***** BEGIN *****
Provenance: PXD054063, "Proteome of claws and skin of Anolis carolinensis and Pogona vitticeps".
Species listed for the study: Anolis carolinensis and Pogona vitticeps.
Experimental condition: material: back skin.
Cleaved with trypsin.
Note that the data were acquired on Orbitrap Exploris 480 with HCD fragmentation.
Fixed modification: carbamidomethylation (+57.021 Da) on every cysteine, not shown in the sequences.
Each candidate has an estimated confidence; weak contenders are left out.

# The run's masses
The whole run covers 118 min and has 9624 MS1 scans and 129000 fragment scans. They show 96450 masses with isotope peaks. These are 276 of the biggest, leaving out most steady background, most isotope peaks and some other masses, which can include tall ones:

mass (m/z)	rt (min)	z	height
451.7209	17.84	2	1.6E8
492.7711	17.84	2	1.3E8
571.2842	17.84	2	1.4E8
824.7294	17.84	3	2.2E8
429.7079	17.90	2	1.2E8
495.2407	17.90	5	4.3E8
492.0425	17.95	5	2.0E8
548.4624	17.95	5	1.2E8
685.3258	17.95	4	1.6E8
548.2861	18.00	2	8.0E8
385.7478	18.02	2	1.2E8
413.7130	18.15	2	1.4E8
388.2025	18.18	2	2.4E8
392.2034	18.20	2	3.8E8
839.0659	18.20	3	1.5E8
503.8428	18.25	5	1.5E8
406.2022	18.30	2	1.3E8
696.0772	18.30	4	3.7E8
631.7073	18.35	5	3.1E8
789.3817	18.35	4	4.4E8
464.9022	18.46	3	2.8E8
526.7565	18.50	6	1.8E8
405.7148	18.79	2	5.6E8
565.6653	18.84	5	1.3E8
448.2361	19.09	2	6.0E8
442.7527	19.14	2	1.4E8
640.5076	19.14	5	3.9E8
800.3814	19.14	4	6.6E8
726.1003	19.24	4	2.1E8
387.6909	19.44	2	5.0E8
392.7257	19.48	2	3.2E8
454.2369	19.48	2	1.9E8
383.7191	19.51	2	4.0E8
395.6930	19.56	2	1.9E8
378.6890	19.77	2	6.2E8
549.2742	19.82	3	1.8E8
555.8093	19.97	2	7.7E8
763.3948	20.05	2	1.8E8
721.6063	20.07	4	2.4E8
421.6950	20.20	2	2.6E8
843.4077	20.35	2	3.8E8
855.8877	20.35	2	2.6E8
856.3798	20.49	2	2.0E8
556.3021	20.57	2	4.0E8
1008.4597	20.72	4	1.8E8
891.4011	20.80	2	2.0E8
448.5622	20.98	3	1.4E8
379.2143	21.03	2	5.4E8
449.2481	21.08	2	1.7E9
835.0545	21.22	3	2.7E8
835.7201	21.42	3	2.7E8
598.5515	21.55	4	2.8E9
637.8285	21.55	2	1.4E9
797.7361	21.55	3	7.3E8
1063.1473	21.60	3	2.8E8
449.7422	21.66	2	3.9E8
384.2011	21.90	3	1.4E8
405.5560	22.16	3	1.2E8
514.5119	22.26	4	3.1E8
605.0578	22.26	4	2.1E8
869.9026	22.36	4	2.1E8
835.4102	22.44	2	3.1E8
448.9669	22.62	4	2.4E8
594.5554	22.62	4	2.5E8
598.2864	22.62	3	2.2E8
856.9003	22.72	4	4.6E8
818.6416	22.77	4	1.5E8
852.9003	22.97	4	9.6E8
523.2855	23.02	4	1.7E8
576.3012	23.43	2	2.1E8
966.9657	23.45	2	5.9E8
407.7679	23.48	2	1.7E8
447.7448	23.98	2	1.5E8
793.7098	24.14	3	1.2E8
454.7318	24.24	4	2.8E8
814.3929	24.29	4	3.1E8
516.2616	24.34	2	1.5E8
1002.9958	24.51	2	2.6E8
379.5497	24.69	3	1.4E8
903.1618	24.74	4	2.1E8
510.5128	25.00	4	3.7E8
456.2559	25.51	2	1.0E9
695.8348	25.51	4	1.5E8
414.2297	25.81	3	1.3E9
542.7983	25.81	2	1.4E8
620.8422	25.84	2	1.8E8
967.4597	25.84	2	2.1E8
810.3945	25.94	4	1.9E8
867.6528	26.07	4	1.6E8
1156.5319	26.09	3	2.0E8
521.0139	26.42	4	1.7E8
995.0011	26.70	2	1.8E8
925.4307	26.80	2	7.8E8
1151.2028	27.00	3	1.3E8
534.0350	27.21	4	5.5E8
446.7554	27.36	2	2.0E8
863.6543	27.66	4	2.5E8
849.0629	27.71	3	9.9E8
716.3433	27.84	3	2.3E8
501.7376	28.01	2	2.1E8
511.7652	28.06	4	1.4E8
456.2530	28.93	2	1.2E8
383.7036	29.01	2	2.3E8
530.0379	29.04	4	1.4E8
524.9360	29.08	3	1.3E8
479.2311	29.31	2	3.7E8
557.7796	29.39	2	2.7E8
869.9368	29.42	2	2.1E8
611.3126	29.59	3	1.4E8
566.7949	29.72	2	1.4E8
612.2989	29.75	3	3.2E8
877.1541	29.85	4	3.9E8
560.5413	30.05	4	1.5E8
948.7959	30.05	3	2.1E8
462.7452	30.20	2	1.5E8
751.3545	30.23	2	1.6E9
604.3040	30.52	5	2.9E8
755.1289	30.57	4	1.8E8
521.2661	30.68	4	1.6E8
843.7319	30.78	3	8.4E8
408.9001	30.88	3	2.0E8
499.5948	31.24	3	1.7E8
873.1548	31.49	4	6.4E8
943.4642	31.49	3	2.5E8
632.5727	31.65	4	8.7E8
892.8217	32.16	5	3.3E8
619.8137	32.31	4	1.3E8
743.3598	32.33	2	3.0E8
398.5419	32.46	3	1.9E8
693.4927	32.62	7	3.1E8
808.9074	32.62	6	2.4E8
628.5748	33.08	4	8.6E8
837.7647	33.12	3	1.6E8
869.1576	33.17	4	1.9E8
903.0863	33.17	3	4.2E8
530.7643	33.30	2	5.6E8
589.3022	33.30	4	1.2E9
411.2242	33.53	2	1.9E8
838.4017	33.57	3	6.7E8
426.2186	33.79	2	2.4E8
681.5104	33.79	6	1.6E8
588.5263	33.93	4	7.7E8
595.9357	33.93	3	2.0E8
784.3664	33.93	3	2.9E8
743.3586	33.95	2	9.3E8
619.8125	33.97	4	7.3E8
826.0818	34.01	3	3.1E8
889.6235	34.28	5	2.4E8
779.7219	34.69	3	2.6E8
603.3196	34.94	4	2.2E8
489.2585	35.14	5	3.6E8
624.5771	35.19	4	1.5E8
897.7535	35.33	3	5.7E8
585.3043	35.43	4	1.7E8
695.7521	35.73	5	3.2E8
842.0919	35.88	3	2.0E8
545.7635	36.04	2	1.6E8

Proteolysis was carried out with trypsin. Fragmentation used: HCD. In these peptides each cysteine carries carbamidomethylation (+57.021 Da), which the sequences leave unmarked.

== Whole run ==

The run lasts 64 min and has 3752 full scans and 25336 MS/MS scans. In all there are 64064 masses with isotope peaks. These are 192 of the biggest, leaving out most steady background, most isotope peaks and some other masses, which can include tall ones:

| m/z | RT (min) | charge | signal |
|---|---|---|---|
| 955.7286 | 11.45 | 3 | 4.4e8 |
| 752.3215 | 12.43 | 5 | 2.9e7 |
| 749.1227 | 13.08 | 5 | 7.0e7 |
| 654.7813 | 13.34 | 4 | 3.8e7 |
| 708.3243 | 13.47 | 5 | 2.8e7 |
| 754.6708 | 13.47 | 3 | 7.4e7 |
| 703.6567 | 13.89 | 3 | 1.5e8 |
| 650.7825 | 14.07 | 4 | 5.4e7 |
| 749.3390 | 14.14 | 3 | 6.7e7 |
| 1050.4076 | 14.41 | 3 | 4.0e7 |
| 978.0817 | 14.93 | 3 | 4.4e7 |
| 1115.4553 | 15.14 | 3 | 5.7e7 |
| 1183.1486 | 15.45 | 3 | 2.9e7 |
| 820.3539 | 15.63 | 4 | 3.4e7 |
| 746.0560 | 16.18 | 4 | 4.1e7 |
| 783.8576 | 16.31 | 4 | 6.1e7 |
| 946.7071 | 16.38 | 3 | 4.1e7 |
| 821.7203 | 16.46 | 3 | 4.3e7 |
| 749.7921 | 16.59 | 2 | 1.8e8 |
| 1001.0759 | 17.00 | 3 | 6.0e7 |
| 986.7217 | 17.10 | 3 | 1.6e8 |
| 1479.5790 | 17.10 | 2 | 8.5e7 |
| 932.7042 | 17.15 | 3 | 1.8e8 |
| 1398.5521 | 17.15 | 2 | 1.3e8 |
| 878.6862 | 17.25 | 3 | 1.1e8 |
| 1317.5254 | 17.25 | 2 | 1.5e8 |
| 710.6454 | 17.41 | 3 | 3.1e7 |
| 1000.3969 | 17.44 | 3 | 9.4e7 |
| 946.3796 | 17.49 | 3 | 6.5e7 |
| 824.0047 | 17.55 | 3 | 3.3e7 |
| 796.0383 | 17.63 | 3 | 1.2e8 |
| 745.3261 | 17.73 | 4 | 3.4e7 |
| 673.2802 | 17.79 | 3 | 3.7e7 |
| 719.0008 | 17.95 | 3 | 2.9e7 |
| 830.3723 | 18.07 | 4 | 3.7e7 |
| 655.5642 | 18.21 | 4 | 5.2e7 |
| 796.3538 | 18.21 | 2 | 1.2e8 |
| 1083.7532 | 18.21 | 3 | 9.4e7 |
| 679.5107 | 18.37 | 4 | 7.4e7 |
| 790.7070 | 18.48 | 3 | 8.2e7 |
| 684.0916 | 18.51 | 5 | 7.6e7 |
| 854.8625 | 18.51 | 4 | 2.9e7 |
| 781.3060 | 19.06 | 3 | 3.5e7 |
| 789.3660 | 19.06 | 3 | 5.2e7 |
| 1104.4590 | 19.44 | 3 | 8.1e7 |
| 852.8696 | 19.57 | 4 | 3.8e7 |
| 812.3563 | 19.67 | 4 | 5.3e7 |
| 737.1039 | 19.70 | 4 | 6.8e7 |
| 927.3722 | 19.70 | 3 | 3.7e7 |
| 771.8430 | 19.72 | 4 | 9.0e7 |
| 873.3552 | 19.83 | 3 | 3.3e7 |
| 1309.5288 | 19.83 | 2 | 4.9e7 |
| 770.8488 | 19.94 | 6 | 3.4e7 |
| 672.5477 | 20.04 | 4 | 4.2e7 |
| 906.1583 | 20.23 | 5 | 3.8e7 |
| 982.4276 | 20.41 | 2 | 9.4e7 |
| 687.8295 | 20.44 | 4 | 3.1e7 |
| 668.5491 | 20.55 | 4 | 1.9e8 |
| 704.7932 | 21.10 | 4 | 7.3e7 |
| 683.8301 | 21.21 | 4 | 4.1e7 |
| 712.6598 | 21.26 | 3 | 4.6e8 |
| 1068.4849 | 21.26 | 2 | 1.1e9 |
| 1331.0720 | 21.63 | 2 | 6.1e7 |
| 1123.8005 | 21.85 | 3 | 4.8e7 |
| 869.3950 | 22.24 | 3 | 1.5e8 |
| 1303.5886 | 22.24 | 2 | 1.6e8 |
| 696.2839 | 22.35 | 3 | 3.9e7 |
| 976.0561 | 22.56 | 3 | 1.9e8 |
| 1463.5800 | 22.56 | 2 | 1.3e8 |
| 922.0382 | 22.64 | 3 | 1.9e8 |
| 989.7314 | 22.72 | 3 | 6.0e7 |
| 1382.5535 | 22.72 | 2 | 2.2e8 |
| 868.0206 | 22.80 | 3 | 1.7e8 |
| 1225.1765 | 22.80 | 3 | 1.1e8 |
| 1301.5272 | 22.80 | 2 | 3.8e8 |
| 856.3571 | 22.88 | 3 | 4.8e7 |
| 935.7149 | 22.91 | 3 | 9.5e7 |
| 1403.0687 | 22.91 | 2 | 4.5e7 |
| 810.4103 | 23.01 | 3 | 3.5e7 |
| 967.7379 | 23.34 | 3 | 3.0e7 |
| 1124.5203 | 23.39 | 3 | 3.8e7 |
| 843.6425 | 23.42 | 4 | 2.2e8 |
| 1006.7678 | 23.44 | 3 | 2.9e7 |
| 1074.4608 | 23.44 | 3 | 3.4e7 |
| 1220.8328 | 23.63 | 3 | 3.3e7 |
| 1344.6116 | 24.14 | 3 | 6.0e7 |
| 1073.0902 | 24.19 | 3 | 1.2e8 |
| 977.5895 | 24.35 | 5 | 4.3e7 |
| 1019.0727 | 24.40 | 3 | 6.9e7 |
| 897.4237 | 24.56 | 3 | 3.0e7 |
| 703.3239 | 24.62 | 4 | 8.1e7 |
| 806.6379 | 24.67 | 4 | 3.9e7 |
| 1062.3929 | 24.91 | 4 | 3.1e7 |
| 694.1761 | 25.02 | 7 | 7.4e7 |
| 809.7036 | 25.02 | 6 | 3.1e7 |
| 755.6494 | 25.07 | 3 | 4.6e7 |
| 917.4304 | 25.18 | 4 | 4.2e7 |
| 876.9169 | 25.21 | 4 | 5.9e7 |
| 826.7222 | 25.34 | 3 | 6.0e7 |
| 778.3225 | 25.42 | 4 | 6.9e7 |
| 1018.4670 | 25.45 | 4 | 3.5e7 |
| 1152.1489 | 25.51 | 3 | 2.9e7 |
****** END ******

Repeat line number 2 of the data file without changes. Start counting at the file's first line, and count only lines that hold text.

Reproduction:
Species listed for the study: Anolis carolinensis and Pogona vitticeps.